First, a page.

Published in Family Law June 2018, Volume 48, pages 1021 -1162). See also Family Mediation: Contemporary Issues. Marian Roberts and Maria Moscati. Chapter 16 Domestic abuse and family mediation: what can an experienced mediator tell us? (Bloomsbury Professional Law 2020).
This article addresses the importance of screening for safe practice in mediation and dispute resolution practice. It briefly describes the historical development of such screening practice, in particular in the context of family mediation and the College of Mediators Code of Practice required standards. It raises issues regarding a significant variation of practice by mediators during the intake and assessment for suitability process. It also offers a range of strategic questions for practitioners to use at the pre-mediation assessment stage.
Rather than attempting to cover the many wider issues regarding domestic abuse definitions and research, this brief practical skills guide will focus specifically on the use of questions in screening for safe practice in mediation.
During the early years of the development of family mediation in the UK, screening for abuse rarely if ever happens. The consensus among practitioners was that if a client referred to any history of domestic violence at the referral stage, mediation should not take place.
Throughout the 1980’s and 90’s the rise of anecdotal evidence of the extent of abuse in separating and divorcing couples, alongside significant research, increasingly identified the need for training and screening at intake assessment.
Much of this history and development is well documented elsewhere, see in particular Marian Roberts (2014 pp 270-275) which includes the following useful summary of developments: ‘National Family Mediation (NFM) (later followed by the UK College of Family Mediators) responded to these developments and to research findings (for example Pagelow, 1990; Hester and Radford, 1992, 1996; Hester and Pearson, 1993) by making an unequivocal statement of policy and recommending best practice guidelines to address the issue of domestic abuse in relation to mediation. In order to fulfil this policy, all mediators must routinely screen for domestic abuse before mediation starts, and that if mediation does take place, procedures must be in place to ensure client protection, child protection and mediator safety so that continuing attention is paid throughout mediation to the possible existence of domestic abuse.’ Roberts, M. (2014) Mediation in Family Disputes Principles of Practice (Fourth edition). Ashgate Publishing Ltd.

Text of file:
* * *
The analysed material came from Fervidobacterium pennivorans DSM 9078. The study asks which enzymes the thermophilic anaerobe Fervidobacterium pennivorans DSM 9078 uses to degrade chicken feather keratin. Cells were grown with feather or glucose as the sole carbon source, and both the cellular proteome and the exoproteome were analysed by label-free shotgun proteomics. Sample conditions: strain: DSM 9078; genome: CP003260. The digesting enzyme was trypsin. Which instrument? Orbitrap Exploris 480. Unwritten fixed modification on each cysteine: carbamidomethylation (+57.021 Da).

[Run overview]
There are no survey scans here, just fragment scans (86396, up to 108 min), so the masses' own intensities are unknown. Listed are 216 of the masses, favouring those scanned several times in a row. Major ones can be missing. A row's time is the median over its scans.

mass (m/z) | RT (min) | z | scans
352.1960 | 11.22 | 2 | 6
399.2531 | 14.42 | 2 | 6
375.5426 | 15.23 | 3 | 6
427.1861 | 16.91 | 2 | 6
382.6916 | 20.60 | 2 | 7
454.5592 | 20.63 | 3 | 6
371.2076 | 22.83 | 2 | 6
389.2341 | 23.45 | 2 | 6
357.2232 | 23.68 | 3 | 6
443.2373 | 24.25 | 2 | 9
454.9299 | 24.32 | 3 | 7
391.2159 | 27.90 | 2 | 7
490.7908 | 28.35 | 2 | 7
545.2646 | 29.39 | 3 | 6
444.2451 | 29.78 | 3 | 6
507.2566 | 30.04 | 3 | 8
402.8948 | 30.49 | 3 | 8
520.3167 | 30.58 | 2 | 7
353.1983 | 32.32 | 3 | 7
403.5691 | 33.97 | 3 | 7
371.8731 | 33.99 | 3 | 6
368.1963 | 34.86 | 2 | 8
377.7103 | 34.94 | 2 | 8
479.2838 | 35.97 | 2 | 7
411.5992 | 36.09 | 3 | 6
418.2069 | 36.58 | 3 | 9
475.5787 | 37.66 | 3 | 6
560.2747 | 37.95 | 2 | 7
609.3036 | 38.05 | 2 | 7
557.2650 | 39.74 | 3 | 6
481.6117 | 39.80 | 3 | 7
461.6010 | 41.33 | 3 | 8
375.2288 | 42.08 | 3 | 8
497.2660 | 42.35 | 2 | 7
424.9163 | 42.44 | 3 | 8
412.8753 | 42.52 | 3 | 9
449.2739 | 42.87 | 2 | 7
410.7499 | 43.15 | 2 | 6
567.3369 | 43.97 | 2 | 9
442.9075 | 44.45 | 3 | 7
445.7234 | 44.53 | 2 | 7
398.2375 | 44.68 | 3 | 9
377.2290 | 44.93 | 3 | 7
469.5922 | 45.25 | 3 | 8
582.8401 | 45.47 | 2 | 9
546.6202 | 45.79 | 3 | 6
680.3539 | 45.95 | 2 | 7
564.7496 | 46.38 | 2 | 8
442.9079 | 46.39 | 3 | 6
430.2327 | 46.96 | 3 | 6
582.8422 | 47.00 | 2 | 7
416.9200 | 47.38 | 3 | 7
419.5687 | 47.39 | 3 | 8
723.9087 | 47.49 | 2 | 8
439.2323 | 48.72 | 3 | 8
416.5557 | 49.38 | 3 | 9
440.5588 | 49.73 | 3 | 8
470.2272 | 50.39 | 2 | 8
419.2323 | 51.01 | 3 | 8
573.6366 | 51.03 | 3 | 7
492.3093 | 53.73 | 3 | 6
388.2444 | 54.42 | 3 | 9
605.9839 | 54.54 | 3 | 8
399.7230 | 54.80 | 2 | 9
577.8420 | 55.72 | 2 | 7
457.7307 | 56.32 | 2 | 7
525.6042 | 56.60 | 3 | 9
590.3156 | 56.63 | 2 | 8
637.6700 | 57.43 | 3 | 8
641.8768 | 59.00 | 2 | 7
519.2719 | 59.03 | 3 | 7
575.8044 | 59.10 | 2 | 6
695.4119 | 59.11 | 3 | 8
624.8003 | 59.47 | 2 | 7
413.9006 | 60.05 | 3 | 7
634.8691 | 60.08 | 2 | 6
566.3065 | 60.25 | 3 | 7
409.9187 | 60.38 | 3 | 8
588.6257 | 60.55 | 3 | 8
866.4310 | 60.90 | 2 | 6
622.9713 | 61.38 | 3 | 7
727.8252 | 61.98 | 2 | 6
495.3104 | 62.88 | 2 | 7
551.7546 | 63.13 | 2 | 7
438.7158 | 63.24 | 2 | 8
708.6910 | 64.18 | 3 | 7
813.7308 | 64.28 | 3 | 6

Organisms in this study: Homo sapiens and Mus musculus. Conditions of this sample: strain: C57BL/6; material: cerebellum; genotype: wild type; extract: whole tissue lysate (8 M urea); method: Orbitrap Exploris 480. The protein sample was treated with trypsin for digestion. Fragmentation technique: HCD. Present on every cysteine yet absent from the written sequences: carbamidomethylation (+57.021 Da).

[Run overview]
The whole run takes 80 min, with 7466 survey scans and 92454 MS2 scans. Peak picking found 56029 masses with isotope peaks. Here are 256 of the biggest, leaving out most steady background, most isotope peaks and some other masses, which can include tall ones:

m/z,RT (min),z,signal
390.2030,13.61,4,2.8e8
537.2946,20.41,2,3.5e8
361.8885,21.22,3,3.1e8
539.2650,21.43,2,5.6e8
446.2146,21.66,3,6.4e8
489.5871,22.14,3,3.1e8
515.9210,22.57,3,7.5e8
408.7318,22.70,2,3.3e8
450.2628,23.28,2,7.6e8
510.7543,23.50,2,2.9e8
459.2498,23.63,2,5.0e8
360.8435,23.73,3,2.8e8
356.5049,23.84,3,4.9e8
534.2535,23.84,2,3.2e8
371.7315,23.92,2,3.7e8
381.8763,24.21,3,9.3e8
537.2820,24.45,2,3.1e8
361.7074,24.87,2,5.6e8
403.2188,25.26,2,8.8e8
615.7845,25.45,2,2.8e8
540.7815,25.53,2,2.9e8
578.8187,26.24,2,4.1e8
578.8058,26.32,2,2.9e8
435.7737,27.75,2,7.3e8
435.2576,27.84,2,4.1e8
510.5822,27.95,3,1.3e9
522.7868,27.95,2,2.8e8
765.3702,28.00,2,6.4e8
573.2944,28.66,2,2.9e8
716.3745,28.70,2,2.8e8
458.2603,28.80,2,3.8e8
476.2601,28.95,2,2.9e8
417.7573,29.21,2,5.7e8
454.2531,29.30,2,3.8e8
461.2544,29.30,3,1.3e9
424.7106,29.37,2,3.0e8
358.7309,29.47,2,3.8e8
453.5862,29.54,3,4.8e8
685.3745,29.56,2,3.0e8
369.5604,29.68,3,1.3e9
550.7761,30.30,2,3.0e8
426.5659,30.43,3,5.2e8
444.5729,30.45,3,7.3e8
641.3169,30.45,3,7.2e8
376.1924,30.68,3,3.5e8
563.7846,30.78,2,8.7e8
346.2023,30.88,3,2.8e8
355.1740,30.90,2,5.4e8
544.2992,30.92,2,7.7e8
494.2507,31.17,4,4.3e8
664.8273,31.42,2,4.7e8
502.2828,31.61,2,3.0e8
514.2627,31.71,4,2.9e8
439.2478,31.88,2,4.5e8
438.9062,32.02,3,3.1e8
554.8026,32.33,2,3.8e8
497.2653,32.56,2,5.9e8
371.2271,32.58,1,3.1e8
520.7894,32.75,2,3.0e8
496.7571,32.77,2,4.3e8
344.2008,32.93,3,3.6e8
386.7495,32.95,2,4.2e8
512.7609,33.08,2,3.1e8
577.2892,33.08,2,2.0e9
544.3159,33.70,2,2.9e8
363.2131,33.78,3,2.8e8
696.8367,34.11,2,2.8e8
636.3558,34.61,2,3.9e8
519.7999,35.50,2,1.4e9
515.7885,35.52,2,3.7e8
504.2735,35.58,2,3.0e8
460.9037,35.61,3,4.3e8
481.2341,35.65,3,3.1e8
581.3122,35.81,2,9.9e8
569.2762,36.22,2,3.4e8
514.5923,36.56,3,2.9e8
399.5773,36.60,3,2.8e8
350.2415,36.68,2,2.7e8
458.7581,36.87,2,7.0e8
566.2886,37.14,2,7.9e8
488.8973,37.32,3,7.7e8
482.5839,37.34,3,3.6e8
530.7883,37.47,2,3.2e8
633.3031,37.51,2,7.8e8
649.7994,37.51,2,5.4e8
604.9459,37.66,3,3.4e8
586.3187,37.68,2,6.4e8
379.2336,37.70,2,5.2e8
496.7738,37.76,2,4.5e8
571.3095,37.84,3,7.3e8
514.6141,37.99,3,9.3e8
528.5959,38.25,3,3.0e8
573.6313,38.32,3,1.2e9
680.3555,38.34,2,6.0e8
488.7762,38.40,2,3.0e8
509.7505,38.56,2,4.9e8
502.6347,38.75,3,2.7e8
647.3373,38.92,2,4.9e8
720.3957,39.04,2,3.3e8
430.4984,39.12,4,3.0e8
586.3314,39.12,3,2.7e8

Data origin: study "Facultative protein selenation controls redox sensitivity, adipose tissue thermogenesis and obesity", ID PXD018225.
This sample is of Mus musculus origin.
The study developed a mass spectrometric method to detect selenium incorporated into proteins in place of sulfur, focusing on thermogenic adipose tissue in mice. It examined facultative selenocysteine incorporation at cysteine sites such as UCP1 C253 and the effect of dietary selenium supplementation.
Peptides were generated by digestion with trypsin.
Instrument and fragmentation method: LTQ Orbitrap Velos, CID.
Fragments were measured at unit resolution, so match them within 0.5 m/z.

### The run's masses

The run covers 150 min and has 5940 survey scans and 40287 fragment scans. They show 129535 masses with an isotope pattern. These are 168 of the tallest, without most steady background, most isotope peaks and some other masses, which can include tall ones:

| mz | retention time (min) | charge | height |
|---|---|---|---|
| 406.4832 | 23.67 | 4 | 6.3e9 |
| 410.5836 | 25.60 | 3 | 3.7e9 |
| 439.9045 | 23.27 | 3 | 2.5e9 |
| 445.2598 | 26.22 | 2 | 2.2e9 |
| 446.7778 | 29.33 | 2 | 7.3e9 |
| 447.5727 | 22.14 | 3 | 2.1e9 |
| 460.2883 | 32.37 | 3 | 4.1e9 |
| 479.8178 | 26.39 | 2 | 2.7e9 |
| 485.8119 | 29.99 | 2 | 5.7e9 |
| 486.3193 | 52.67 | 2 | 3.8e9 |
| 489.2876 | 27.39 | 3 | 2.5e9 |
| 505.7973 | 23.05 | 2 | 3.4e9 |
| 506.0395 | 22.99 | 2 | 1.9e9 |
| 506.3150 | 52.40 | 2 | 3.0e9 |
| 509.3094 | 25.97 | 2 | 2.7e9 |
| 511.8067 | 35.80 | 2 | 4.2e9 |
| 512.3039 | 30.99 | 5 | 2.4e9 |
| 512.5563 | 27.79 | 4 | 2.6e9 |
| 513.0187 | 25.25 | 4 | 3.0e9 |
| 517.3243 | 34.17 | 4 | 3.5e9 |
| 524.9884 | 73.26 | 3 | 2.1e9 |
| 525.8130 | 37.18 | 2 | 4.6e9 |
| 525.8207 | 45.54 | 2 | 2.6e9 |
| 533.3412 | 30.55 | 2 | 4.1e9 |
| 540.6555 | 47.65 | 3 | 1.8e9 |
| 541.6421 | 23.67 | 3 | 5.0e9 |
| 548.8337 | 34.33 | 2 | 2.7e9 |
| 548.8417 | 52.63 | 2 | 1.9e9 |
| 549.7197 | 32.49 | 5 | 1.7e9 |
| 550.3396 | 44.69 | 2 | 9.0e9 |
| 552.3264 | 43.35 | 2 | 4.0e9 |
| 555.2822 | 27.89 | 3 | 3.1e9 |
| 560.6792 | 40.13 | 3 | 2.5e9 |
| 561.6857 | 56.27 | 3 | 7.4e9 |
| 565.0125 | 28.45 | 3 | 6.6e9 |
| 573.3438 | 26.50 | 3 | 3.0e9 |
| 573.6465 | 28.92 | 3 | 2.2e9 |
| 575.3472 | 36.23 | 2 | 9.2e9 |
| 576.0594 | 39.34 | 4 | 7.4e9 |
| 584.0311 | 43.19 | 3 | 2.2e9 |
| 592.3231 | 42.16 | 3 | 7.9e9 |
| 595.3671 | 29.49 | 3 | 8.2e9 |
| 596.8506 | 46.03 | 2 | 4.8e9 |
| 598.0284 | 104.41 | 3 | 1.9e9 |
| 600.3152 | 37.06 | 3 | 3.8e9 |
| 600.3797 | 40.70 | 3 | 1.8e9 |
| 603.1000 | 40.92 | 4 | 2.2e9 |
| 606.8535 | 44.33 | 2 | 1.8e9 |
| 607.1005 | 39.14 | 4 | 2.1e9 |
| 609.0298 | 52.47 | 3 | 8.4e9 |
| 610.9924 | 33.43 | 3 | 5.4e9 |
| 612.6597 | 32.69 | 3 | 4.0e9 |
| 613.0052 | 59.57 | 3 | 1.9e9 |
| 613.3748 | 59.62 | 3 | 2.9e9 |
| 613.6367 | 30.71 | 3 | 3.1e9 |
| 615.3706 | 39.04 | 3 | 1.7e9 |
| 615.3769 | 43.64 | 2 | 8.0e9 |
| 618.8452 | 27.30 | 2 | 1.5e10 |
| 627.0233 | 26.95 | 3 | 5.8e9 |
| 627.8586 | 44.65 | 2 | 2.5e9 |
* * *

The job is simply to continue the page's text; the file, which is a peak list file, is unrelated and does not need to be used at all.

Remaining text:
It should be noted that the term domestic abuse, (DA) was substituted for the earlier term domestic violence when it became clear that DA took many other forms as well as physical violence.
The current College of Mediators, (COM), Code of Practice relating to ‘Abuse, Bullying and Harassment’ states that:
‘In all cases, mediators must seek to discover through a screening procedure whether or not there is fear of abuse or any other harm and whether or not it is alleged that any participant has been or is likely to be abusive towards another. Where abuse is alleged or suspected mediators must discuss whether any participant wishes to take part in mediation and information about available support services should be provided.
Where mediation does take place, mediators must uphold throughout the principles of voluntariness of participation, fairness and safety and must conduct the process in accordance with this section. In addition, steps must be taken to ensure the safety of all participants on arrival and departure.’ College of Mediators (2014) Code of practice for Mediators.
Despite developments in standards requiring DA training for all mediators, anecdotal evidence suggests concerning variations in practice. Some trainees have reported that having observed intake appointments, no questions had been asked by the mediator regarding DA. Without further research, it is hard to say just how common such poor practices may be. However, given mediation provider’s clear professional responsibility for safe practice how can this be? Could it be that there is now so much to cover in a Mediation Intake Assessment Meeting, (MIAM), session that, for some, it has simply slipped from focus? Alternatively, could it point to some practitioner’s personal discomfort, in raising such potentially challenging and personal issues?
Others have commented on how, when the mediator did raise questions, they were vague, unclear as to purpose and failed to include any direct reference to abuse. An example of one such comment was – ‘It was as if the mediator was tip-toeing around the issue rather than asking directly at any point,’ (see below regarding ‘soft’ versus ‘hard’ questions).